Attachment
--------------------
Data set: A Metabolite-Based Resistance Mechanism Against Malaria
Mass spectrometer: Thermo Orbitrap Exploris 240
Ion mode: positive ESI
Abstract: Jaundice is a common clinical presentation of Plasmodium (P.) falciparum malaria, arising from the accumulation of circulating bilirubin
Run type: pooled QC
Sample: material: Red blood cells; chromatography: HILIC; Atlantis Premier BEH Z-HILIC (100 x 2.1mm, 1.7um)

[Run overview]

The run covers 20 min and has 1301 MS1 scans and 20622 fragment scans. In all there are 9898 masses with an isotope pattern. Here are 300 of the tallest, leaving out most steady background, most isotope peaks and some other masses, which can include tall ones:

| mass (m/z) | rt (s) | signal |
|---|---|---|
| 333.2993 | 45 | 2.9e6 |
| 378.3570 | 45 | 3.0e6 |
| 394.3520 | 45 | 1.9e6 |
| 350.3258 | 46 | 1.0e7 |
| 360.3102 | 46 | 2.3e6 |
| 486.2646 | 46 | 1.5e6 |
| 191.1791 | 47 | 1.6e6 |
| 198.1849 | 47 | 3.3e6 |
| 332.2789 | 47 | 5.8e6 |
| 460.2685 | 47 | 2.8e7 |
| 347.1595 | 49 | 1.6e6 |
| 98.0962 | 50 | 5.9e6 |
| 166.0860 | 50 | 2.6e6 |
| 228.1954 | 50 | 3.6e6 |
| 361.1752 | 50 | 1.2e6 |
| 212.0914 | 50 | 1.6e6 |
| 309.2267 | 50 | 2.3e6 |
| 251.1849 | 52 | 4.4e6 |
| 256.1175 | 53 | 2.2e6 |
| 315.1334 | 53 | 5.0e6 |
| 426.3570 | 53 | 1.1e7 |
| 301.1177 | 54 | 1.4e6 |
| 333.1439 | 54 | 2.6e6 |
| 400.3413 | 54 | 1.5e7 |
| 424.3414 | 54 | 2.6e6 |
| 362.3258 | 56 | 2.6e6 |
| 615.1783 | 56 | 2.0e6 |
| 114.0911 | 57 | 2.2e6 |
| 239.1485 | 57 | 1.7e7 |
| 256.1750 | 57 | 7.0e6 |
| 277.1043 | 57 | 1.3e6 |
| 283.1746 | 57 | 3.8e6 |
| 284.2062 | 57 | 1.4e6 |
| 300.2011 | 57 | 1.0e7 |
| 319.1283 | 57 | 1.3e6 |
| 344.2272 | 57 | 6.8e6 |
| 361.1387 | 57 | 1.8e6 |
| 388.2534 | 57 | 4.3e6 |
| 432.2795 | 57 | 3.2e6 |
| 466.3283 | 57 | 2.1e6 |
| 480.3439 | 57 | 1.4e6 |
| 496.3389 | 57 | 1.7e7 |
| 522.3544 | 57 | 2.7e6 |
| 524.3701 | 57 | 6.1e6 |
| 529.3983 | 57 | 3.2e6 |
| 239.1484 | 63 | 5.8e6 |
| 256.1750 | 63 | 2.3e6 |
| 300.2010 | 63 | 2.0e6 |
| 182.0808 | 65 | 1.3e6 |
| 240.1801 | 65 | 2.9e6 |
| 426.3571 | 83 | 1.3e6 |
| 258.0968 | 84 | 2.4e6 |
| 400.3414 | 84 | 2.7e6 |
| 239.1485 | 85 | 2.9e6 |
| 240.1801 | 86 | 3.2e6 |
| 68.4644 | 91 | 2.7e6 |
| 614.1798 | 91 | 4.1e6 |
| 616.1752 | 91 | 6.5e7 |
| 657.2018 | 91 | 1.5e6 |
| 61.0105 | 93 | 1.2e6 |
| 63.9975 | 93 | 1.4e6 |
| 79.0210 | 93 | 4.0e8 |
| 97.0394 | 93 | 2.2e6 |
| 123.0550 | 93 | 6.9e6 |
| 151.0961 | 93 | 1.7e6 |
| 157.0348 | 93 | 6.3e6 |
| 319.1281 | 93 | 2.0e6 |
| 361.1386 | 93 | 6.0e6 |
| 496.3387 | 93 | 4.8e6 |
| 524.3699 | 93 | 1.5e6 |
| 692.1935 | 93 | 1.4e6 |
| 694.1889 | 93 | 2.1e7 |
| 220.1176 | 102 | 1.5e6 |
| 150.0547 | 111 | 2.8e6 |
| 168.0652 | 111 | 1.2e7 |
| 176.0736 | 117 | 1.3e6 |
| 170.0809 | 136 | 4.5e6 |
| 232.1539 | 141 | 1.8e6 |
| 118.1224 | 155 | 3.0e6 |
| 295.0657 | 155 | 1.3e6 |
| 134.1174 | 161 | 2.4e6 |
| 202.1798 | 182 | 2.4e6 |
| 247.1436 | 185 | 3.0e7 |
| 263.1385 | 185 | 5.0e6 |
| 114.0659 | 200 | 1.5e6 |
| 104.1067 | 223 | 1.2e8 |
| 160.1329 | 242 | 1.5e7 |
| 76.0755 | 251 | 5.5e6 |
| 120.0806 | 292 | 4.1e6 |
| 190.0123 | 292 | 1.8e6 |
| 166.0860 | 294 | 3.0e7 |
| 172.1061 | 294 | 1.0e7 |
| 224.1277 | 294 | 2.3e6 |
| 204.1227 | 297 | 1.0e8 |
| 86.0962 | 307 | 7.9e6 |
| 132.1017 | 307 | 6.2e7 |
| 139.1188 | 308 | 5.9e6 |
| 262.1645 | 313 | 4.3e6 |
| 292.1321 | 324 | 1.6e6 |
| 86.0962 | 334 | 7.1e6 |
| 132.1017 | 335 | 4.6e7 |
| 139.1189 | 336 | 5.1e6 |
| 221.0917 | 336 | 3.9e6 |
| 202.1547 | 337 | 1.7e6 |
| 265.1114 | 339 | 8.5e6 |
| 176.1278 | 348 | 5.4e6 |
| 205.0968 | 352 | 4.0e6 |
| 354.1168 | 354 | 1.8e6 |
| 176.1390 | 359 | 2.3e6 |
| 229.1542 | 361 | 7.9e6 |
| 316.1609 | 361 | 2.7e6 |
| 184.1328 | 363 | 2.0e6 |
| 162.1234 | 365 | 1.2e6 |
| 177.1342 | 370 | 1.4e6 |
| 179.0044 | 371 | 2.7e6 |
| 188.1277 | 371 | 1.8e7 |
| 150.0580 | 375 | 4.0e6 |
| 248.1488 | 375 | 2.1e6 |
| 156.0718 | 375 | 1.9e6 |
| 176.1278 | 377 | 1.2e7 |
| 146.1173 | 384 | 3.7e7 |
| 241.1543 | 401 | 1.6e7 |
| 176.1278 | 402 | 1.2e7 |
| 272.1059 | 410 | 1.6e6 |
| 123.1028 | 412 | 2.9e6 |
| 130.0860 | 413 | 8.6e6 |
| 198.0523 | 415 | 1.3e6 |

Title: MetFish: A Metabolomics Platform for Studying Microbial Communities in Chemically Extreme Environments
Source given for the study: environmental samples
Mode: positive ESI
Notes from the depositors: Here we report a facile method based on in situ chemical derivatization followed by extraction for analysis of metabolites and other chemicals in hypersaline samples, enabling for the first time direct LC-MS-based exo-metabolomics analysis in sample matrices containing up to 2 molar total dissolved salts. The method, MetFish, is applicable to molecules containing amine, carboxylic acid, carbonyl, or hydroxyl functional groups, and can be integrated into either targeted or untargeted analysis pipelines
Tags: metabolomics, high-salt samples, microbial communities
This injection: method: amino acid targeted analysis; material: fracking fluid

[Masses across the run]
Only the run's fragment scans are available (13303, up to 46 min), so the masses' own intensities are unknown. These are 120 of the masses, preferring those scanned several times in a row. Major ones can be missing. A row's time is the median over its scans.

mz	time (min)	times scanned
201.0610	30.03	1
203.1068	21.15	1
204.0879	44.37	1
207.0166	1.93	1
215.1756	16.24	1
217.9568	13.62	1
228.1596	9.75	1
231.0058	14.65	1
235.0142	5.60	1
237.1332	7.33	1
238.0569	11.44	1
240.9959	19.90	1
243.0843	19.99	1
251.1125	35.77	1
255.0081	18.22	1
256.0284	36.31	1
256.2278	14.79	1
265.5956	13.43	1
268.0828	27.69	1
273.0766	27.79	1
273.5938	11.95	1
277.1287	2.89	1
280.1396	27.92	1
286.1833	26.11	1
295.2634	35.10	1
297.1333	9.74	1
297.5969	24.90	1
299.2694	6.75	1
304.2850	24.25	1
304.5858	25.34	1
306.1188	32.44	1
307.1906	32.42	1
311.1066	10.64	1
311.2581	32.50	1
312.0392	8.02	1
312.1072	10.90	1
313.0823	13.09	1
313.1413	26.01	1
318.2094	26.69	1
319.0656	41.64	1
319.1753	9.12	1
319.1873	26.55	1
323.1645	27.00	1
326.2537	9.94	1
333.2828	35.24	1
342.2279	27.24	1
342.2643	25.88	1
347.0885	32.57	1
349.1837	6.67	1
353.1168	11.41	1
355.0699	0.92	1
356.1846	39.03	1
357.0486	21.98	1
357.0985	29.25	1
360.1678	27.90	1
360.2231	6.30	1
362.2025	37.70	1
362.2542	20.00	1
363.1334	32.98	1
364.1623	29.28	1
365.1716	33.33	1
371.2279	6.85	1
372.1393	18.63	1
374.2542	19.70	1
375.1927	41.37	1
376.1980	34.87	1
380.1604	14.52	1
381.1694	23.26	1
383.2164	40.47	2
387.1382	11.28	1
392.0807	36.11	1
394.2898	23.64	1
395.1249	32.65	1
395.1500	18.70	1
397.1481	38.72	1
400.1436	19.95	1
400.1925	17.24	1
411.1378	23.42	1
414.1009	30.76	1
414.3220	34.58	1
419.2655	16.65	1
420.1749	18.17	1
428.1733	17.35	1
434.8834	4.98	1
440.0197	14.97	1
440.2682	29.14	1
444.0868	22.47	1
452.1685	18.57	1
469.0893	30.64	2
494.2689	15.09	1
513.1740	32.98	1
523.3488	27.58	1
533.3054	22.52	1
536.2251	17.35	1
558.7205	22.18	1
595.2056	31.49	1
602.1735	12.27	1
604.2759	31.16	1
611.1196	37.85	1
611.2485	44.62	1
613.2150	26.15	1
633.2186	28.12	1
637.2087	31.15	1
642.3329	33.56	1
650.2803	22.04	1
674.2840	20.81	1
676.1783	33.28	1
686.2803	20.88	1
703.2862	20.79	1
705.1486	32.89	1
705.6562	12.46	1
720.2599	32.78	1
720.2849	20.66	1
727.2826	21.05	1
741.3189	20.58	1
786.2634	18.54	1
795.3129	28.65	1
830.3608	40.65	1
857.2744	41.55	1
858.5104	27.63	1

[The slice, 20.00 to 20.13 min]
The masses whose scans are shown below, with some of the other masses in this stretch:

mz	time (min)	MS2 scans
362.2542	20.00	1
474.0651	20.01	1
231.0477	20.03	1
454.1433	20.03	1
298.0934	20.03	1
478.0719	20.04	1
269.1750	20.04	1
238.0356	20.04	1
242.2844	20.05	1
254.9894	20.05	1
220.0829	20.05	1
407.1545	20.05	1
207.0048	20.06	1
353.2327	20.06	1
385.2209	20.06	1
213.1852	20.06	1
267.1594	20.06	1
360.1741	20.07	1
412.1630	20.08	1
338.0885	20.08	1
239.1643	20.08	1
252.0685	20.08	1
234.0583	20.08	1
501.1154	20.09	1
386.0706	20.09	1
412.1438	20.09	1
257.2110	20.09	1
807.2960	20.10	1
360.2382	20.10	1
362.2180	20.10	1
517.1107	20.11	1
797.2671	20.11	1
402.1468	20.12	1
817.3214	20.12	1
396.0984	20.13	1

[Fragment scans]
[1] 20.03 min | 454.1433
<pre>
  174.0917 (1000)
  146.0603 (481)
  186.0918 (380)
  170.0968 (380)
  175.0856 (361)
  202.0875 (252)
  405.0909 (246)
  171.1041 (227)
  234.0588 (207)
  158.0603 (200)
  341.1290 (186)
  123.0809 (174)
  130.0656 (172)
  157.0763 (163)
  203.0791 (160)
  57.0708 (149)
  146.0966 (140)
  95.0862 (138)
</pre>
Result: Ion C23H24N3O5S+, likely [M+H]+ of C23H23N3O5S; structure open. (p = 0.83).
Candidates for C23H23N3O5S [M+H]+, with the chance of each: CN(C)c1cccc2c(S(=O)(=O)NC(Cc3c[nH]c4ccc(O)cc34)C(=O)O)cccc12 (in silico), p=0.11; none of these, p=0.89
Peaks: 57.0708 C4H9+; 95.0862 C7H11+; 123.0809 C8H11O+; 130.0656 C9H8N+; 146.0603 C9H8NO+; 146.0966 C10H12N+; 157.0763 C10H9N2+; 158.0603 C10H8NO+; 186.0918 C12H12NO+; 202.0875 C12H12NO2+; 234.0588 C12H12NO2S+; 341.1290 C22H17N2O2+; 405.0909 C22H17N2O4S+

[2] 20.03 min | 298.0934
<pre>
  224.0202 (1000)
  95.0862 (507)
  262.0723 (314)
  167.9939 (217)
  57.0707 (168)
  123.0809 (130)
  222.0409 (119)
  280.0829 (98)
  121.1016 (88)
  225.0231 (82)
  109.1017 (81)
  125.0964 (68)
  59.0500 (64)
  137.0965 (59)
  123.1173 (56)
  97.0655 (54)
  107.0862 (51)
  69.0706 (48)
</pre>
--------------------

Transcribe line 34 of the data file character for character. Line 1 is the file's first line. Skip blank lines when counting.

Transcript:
| 400.3413 | 54 | 1.5e7 |